Cath Roberts and Dee Byrne are the two London-based musicians behind the increasingly popular original and improvised music night, LUME. Alison Beck interviewed them:
Alison Beck: What gave you the idea for LUME in the first place?
Dee Byrne: From January 2012 I felt like I wanted to run a night. So I started doing it in various different venues. And one thing I found is that it’s very hard to do it on your own. Also, venues seem to close down on me!
Cath Roberts: We’d already met a few years before in 2006. And then we re-met because I hit Dee up for a gig at her Jazz at the Waterline night, and then I suddenly realised who it was that I was emailing. And we talked about doing a double bill with our bands. I’d also been thinking about doing a night.
AB: Why did you create this particular type of night, for original and improvised music?
CR: One reason is that I was thinking it would be nice to have a place where I could experiment with my own new work, because it’s very hard getting gigs,Also, I thought that to be able to give all my friends’ bands a gig would be amazing. The idea of being able to go to people and say, “Oh, do you fancy playing at our thing?” So it was a double-header of selfishness and altruism.
DB: I just liked the idea of putting on gigs, the feeling of creating something. It’s a satisfying feeling. You feel like you’re contributing to the scene, feeling part of it.
CR: you’re doing your bit for the scene I suppose, and the music you like. It’s a community service type vibe, you know [laughs].
AB: So how do you pick acts to perform? Is it quite random?
CR: People do email us now; that didn’t happen at first, but they do now. Our interests are in composition, and fully improvised music. The criteria are really just our taste; what we like to listen to, what we like to make ourselves. Composer-led bands are a big focus for us. Then we have listening sessions!
AB: LUME’s been going for a year now. Has there been a particular highlight, or an unforgettable moment?
DB: Well, what’s always nice is when you get loads of people come down. Paulo [Dias Duarte]’s gig at our old venue, it was packed.
CR: It was amazing. People were coming in and sitting on the floor. It was a great atmosphere. But that was the same night we found out we’d lost the venue! So it was a massive high, and a massive low.
AB: How’s the venue you’re at now, Long White Cloud?
CR: The owners, Tannaz and Mehmet, they’re simultaneously very enthusiastic, but very hands-off. They’re really into the music and they’re always asking how it’s going, but they don’t want to have an input into the music – and they made us a pie with “LUME” written on it once!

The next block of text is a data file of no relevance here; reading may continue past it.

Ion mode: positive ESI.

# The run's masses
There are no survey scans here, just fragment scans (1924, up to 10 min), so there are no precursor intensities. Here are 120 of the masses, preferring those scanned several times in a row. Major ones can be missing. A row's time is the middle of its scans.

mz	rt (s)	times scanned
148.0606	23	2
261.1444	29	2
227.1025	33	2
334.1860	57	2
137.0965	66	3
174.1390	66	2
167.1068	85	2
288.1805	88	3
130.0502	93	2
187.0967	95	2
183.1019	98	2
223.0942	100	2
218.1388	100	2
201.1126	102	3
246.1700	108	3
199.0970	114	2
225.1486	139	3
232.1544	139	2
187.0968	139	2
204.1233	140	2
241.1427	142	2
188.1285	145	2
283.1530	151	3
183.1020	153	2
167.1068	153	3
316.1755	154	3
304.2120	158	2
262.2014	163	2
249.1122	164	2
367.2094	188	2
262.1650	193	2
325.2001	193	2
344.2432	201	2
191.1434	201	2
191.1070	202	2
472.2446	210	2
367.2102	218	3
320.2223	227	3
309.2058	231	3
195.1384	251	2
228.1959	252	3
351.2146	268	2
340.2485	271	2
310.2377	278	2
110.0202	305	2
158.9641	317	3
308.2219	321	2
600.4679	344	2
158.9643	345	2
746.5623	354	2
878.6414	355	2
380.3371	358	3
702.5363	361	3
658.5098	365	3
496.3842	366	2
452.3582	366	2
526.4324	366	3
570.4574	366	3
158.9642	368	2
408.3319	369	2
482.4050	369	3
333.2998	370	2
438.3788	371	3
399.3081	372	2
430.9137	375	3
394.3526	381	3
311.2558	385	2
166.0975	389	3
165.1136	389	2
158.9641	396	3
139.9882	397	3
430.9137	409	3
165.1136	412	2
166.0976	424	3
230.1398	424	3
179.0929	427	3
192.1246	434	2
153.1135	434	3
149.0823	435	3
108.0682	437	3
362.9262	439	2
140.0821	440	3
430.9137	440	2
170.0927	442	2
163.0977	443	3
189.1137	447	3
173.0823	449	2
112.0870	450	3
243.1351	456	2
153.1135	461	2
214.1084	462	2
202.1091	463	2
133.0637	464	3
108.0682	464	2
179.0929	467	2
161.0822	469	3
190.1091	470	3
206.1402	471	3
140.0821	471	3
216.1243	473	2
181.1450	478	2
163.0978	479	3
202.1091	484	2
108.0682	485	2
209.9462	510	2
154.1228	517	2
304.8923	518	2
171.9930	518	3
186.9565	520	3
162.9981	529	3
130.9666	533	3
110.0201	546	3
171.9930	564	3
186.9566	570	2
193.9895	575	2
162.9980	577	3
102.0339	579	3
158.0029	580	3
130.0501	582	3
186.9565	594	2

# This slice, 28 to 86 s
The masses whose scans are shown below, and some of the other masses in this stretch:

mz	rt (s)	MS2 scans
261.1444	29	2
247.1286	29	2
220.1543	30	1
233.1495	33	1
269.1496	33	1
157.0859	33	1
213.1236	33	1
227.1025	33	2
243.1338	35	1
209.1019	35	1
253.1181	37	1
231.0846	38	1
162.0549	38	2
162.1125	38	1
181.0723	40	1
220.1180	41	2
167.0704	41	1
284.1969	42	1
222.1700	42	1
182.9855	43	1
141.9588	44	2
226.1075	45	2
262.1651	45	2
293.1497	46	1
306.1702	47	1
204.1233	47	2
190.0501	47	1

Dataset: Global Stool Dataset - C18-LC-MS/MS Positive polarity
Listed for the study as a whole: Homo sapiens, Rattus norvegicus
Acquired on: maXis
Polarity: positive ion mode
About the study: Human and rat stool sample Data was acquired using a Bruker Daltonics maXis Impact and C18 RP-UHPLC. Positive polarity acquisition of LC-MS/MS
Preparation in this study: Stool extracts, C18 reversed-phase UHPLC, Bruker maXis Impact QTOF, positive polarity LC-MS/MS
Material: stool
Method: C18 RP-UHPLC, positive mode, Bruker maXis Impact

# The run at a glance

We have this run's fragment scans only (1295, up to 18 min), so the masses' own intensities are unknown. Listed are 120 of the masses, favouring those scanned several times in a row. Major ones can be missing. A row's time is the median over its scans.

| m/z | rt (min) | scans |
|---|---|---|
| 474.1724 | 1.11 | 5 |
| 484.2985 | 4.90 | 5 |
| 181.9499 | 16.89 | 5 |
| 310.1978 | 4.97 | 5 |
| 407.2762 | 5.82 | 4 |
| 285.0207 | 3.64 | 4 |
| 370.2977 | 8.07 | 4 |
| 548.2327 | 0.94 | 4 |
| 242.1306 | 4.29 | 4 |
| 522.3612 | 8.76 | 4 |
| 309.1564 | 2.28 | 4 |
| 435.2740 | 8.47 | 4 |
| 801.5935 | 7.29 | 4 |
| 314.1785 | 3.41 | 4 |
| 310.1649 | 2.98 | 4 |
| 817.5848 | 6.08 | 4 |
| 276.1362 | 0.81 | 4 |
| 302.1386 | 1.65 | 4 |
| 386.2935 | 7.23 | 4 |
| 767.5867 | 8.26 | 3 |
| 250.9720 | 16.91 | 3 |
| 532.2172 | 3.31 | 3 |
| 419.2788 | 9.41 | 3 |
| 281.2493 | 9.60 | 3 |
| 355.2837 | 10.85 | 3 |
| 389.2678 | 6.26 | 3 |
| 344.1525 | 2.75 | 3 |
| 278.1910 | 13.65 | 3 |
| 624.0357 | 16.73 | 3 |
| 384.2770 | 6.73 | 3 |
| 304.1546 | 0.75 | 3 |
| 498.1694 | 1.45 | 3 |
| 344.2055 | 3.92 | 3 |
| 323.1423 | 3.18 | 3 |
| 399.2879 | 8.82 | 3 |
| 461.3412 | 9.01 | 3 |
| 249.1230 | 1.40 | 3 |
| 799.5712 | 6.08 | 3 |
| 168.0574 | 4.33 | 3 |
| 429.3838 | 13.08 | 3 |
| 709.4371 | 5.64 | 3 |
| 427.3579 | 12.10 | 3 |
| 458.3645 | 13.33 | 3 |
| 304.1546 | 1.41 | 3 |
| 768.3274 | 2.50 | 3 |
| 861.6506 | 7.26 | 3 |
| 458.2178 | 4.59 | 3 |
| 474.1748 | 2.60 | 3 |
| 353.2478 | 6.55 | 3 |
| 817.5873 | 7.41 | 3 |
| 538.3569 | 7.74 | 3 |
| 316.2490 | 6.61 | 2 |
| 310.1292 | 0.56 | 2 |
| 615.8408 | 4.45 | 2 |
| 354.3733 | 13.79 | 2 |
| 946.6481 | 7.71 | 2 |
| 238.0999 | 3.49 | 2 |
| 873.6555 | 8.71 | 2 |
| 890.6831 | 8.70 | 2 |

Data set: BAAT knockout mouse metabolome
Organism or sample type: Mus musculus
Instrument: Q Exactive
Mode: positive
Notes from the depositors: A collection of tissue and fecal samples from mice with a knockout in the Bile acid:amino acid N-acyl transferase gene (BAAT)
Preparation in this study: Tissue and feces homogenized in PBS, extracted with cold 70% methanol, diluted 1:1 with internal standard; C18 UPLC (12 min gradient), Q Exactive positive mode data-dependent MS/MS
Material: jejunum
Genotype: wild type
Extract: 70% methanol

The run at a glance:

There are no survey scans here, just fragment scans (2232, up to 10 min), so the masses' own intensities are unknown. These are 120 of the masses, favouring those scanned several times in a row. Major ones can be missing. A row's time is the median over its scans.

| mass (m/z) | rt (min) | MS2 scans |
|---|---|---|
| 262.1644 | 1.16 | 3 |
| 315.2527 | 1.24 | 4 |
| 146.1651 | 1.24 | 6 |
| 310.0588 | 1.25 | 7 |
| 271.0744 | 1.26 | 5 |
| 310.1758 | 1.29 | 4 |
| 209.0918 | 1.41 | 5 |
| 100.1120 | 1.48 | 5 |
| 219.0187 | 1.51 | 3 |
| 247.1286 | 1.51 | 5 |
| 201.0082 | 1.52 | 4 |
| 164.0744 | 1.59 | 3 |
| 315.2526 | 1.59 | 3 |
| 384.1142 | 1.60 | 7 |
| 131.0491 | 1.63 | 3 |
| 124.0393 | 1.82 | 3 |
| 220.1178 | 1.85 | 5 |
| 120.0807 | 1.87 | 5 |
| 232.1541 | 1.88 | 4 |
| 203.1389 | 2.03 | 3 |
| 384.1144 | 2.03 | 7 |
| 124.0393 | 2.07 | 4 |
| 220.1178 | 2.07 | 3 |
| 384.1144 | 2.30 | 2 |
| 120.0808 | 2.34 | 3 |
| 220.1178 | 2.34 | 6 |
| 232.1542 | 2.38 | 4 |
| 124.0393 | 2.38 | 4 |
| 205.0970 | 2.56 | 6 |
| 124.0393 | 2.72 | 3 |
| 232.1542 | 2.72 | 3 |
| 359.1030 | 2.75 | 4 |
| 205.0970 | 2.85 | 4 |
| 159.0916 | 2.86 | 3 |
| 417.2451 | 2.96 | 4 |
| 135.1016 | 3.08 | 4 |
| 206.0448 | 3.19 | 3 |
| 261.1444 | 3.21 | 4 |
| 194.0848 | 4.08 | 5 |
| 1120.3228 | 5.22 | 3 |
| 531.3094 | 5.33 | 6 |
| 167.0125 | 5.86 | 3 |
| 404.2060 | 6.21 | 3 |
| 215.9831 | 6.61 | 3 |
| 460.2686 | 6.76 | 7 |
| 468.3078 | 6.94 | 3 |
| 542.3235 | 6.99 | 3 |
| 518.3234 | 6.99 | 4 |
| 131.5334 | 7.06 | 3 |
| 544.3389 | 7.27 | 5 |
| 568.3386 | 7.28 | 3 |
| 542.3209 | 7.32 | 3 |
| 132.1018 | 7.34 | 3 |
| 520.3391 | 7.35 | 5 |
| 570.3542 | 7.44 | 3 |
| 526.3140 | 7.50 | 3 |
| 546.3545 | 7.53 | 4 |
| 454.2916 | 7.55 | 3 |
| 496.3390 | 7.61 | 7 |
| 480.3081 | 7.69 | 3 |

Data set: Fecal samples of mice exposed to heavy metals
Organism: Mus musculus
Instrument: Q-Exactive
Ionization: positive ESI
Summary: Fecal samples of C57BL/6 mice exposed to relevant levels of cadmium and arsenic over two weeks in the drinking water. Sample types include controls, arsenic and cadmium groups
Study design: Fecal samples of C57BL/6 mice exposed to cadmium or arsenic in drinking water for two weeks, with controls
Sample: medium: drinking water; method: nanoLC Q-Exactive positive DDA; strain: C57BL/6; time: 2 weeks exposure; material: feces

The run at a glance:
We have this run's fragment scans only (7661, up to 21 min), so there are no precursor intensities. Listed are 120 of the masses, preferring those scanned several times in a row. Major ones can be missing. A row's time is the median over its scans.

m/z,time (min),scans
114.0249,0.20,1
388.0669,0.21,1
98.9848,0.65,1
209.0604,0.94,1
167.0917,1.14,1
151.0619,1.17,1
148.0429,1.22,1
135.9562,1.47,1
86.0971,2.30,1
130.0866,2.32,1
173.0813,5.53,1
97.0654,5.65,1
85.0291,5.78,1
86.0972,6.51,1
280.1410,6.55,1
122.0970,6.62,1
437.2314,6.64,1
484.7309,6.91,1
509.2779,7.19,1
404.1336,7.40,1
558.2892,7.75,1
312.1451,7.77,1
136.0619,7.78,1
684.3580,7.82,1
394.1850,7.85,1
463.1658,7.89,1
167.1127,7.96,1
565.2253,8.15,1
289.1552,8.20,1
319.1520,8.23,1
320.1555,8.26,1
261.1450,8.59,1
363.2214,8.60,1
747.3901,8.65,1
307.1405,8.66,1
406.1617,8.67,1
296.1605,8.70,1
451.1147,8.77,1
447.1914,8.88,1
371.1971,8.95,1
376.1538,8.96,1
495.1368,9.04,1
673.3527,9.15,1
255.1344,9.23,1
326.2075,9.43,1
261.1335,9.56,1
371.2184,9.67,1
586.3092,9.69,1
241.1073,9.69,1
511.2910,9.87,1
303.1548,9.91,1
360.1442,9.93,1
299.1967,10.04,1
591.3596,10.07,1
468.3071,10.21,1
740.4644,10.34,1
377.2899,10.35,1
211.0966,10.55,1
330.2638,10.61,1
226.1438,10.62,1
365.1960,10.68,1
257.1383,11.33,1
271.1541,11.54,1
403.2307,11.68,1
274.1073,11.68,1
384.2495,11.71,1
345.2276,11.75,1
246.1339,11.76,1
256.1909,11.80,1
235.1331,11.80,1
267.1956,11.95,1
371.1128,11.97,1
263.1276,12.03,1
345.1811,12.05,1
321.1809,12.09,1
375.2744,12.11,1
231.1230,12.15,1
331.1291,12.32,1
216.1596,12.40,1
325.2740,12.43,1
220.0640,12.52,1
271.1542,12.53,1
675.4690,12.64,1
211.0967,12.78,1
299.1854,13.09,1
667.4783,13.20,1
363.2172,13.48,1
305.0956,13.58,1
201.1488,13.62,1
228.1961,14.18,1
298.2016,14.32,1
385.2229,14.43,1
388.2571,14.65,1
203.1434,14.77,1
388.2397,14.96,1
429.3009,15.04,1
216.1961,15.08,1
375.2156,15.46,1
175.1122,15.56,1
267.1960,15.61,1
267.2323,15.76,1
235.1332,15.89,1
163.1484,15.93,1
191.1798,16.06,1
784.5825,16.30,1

DB: What I really like about Long White Cloud is that it’s a café, and the food and drink area is also where the music is. It’s more casual – you don’t have to come into a different room to hear the music.
CR: I like that it’s a café rather than a pub – they’ve got teas and coffee and cake, or you can have dinner. They have art on the walls too – it’s also an art gallery. Oh, and it’s very easy to get to on the overground to Hoxton, then it’s a two minute walk – it’s very near the Premises.
AB: What has been your biggest challenge so far in the last year?
DB: Losing venues. It’s really tough. It’s something that happens to a lot of nights; it’s the economic climate.
CR: You’ve got to find a venue that has the same goals as you. Pubs want to sell beers, they want bums on seats. We just want somewhere that’s stable but we can’t guarantee audience numbers. So it’s a process of finding somewhere that fits.
AB: Should we in the jazz community be reaching out to people who’ve never heard this kind of music before?
CR: Definitely. I think that’s definitely what we should be doing, but it’s very hard to know how to do that. I would love it if we could get ‘randoms’ – people who aren’t musicians – to come and check out what’s going on, that would be amazing. But it’s just very hard to know how could reach those people.
DB: We have had people come in who heard about it from the café, so there are people who come and check us out regularly.
CR: And we’ve had some really nice tweets from people that we don’t know, tweeting about having come to the gig maybe by accident, or they were in the café meeting a friend and they really enjoyed the music.
AB: Can you give me an example of a recent LUME gig that was particularly enjoyable?
Cath: Last week’s gig by Shatner’s Bassoon was really good. They’re a fantastic band. They’re from Leeds, and there are six of them: two drummers. No bassoons! The music’s really free, but the stuff that’s composed is so tight. Definitely check them out, they’re amazing. Their label is called Wasp Millionaire Records.
AB: What’s your long-term vision for LUME?
DB: It would be nice to have our own venue, wouldn’t it?